Saving Your At-Risk Job!

Here’s How to Save Your Job if it’s At-Risk:

A subpar economy and poor earnings have led many companies to be faced with the daunting task of downsizing. Whether through general layoffs or direct terminations, a large number of people, including highly skilled and highly educated individuals, are finding themselves on the unemployment line. While people often view their loss of a job as a shocking event they never saw coming, this is one instance where ignorance is not bliss. Here are a few signs to watch and a few tips to save yourself from termination or layoffs.


    • Don’t Ignore the Obvious – Performance reviews are often viewed as a pain in the neck and more of an annoyance than added value. But, if you receive a negative review or even negative feedback in a specific area, it just may be enough reason for your employer to terminate you as opposed to another member, particularly in a situation where someone needs to go. If you find yourself facing a negative performance review, ask your supervisor what you can do to improve in those areas, and be proactive! Make the changes and it may just keep you around.


    • Be Observant – Is work that was previously assigned to you now being passed to your co-workers? Are you finding yourself to be the last person in your department/team to find out certain information? Are you being excluded from those “important” meetings? These are all warning signs that you just may be being phased out. The trick is to watch, listen and learn. If you find yourself in this situation, start watching your co-workers your boss seems to be favoring. Are they coming to work early or staying late? Do they prioritize work your supervisor assigns before completing other tasks? Learn what they are doing and emulate it. After all, if your boss is showing them favoritism, they are doing something right in your boss’ eyes and when it comes to keeping your job, that’s what matters.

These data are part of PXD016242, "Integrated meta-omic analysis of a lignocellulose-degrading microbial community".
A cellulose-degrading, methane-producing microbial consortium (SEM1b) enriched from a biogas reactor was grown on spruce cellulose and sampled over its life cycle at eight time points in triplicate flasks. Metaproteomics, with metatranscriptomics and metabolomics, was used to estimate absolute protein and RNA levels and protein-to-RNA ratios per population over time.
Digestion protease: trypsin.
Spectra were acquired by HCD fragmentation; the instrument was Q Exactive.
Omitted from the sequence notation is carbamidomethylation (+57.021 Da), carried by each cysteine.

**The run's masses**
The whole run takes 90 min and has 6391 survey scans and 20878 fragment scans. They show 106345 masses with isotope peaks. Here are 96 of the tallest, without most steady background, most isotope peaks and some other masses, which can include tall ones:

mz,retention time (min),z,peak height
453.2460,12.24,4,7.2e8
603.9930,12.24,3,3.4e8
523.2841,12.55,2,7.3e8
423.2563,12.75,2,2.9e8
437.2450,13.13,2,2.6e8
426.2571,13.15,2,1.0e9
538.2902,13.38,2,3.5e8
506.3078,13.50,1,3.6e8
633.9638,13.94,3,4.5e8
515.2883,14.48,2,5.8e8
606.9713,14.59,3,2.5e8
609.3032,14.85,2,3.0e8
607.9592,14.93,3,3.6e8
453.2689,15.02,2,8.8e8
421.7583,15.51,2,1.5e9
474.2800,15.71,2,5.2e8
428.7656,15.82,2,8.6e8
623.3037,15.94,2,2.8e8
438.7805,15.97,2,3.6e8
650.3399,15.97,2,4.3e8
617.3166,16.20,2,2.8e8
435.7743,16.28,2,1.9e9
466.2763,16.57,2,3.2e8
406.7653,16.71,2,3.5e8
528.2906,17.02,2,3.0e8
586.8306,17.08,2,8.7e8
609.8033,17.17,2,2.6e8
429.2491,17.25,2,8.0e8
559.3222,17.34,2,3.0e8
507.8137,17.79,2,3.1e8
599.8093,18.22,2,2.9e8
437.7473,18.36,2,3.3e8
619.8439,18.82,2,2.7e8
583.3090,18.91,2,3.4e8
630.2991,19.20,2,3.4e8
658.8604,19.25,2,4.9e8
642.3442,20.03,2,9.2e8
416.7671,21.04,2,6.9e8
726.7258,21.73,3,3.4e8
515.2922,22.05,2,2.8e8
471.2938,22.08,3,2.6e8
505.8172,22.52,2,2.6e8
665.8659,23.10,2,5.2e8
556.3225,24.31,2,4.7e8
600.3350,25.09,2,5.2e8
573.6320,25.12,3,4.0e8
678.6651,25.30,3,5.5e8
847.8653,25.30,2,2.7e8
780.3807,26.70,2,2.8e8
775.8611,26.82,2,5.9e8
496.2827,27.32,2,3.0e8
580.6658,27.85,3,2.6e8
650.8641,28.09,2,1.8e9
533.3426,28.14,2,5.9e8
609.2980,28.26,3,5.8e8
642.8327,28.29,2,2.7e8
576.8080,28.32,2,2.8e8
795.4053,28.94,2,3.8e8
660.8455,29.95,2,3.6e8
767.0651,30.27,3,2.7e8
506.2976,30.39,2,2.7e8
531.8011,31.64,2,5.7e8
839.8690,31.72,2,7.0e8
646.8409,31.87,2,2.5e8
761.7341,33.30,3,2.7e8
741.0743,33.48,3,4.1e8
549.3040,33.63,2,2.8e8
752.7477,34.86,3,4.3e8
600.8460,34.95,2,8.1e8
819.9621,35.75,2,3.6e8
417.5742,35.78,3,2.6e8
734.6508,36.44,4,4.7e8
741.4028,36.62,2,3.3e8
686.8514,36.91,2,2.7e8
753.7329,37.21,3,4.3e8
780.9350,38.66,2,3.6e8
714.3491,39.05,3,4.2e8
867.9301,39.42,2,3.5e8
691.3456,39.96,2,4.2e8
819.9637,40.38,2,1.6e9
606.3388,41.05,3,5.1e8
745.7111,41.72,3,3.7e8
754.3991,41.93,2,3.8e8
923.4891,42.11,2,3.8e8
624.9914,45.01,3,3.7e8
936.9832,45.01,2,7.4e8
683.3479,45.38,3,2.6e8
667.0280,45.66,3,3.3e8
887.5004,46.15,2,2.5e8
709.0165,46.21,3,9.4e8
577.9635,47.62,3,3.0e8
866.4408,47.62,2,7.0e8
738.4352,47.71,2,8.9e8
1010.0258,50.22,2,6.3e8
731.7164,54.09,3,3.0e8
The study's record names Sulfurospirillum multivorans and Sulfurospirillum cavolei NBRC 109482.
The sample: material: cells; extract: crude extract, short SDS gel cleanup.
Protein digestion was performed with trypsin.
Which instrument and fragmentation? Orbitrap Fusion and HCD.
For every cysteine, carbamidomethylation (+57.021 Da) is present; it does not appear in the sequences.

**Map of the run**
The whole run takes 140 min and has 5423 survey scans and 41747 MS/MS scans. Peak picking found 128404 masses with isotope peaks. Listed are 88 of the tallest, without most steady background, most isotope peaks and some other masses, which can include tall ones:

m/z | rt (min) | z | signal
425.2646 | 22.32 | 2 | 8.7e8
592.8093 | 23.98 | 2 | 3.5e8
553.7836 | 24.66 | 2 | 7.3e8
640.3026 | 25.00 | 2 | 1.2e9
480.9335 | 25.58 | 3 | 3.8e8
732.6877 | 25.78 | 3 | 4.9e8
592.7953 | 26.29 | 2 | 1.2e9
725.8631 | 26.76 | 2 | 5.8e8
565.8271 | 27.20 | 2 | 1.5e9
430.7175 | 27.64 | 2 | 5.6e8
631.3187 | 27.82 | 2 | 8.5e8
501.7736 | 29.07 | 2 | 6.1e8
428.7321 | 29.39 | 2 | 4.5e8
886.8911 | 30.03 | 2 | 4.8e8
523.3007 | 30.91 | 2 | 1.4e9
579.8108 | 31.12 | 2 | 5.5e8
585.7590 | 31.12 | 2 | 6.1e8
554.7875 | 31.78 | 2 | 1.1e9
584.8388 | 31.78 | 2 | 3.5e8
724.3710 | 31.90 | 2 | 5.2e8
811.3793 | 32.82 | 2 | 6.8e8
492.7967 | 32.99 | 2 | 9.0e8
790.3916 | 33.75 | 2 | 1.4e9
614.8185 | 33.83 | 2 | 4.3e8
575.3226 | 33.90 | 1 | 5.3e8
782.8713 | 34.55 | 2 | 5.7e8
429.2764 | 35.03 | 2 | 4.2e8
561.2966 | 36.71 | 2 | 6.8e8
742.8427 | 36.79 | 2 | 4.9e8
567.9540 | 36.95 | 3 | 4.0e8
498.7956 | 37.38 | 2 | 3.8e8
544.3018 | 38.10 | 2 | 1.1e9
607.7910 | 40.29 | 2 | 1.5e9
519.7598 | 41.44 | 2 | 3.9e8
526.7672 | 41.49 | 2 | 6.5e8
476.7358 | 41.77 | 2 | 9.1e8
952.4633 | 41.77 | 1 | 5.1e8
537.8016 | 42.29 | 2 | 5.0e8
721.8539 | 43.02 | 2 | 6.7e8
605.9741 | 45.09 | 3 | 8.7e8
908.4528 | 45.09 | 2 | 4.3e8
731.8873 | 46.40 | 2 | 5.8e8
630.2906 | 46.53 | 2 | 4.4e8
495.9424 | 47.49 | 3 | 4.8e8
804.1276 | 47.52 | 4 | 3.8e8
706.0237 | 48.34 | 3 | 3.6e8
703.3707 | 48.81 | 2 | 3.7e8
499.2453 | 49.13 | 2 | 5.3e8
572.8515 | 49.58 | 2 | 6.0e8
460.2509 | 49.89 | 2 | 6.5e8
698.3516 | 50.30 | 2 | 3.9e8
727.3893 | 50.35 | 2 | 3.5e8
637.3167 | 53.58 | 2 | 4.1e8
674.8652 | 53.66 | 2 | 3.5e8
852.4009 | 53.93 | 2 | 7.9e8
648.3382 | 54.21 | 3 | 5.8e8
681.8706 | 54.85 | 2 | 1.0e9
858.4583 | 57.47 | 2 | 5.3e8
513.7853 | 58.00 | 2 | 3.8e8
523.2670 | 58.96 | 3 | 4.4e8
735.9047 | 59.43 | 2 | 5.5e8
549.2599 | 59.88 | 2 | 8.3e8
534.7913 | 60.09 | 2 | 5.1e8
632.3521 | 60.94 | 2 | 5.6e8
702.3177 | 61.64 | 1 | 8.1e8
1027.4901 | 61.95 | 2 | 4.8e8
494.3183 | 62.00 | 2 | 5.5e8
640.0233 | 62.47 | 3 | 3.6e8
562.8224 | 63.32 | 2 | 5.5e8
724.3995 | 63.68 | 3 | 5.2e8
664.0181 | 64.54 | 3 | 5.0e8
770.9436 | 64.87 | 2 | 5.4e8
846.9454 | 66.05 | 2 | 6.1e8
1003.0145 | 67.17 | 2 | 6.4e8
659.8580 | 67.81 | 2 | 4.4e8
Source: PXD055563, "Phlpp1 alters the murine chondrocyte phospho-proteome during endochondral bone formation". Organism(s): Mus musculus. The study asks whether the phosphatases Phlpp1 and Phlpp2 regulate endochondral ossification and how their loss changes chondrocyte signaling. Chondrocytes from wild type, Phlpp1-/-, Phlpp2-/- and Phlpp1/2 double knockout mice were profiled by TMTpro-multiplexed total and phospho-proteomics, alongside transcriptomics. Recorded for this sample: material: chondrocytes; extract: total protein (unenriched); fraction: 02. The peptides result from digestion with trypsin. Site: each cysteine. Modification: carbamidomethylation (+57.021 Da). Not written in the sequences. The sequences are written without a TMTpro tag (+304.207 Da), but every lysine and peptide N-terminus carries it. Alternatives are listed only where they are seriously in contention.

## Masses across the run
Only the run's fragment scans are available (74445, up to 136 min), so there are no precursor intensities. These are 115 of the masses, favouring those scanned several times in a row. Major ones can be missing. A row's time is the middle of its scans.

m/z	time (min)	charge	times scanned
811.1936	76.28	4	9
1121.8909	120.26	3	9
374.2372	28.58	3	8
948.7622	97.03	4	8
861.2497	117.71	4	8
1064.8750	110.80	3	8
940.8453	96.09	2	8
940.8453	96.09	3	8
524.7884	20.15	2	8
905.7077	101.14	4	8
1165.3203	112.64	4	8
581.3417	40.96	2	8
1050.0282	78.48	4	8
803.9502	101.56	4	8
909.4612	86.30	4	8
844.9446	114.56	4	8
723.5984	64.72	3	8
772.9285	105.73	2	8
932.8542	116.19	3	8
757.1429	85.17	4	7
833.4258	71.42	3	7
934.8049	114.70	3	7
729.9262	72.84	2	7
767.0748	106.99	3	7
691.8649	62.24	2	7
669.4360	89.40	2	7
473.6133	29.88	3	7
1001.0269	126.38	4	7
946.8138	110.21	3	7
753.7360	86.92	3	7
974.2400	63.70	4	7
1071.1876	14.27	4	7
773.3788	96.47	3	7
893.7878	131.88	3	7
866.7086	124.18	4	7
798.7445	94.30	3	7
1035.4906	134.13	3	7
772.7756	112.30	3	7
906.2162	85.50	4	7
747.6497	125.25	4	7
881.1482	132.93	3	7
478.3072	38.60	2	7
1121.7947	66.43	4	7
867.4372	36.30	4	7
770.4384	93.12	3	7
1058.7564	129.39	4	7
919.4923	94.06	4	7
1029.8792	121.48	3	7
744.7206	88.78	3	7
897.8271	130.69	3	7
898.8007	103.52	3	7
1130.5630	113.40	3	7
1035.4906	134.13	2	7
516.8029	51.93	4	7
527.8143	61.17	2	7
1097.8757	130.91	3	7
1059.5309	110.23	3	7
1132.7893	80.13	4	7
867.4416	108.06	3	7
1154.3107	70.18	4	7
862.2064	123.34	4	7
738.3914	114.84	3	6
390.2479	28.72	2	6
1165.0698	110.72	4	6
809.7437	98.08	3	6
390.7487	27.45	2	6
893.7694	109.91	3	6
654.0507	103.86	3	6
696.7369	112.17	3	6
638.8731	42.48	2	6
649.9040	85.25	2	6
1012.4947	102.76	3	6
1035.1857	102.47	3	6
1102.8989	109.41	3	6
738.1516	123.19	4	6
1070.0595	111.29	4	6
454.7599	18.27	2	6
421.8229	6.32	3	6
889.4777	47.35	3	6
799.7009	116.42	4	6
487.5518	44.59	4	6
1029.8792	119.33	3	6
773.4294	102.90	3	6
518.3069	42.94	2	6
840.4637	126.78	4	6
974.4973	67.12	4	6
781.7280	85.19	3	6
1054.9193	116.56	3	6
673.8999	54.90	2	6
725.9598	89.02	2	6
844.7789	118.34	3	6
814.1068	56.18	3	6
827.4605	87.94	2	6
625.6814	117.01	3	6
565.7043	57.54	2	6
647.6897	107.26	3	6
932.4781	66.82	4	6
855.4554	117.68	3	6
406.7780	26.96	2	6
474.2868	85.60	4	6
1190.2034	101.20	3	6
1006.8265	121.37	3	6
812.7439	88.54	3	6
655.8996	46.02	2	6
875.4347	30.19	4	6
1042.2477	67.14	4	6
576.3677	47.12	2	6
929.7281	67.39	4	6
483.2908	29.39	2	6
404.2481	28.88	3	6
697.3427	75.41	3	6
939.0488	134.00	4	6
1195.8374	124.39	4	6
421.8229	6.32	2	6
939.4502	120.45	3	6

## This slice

• Step Up Your Game – If your job is at risk, now isn’t the time to update your resume or get down on yourself. If you start demonstrating a negative attitude or concern yourself, your termination will probably come sooner than expected. Focus your energy on increasing production or demonstrating a skill our co-workers don’t have. Don’t be “that guy” who nobody wants to be around. Isolation will not help in this situation, but will add fuel to the fire as you become the employee no co-worker wants to work with. Little changes, even if it is working an extra fifteen minutes a day, or maintaining a cleaner, more organized workspace could reflect enough of a positive change to keep you around.


    • Marketability– Layoffs are a completely different battleground than termination. With layoffs, you can be the star performer in a department, but if the entire department is being eliminated, you may find yourself sinking with the ship. In today’s workplace, versatility is key. You can be a law firm’s top litigation associate, but don’t be afraid to demonstrate other skills. If you can handle transactional work, offer some assistance to that department and get your foot in the door. This way, if the litigation department is eliminated, you can seek a transfer to the other department. If the other department is familiar with your work and has space, you will become a better candidate. And don’t wait until the announcement of your department’s elimination to seek a transfer. If the workload for your department is being cut back, or there is a strong push to close out files and not bring in new work, take a hint and seek your transfer now, rather than wait until you become just one of your entire department doing the same.


With the job market suffering, it is now more important than ever to keep your job. The staggering number of unemployed individuals makes finding a job even more difficult. Bluntly, if you get that “gut feeling” that your job is at risk, it probably is. Don’t ignore the signs around you and with a little attention, you can save your job.


ISGF is an Equal Opportunity Employer (EOE).  All rights reserved. Copyright ISGF 2019-2020.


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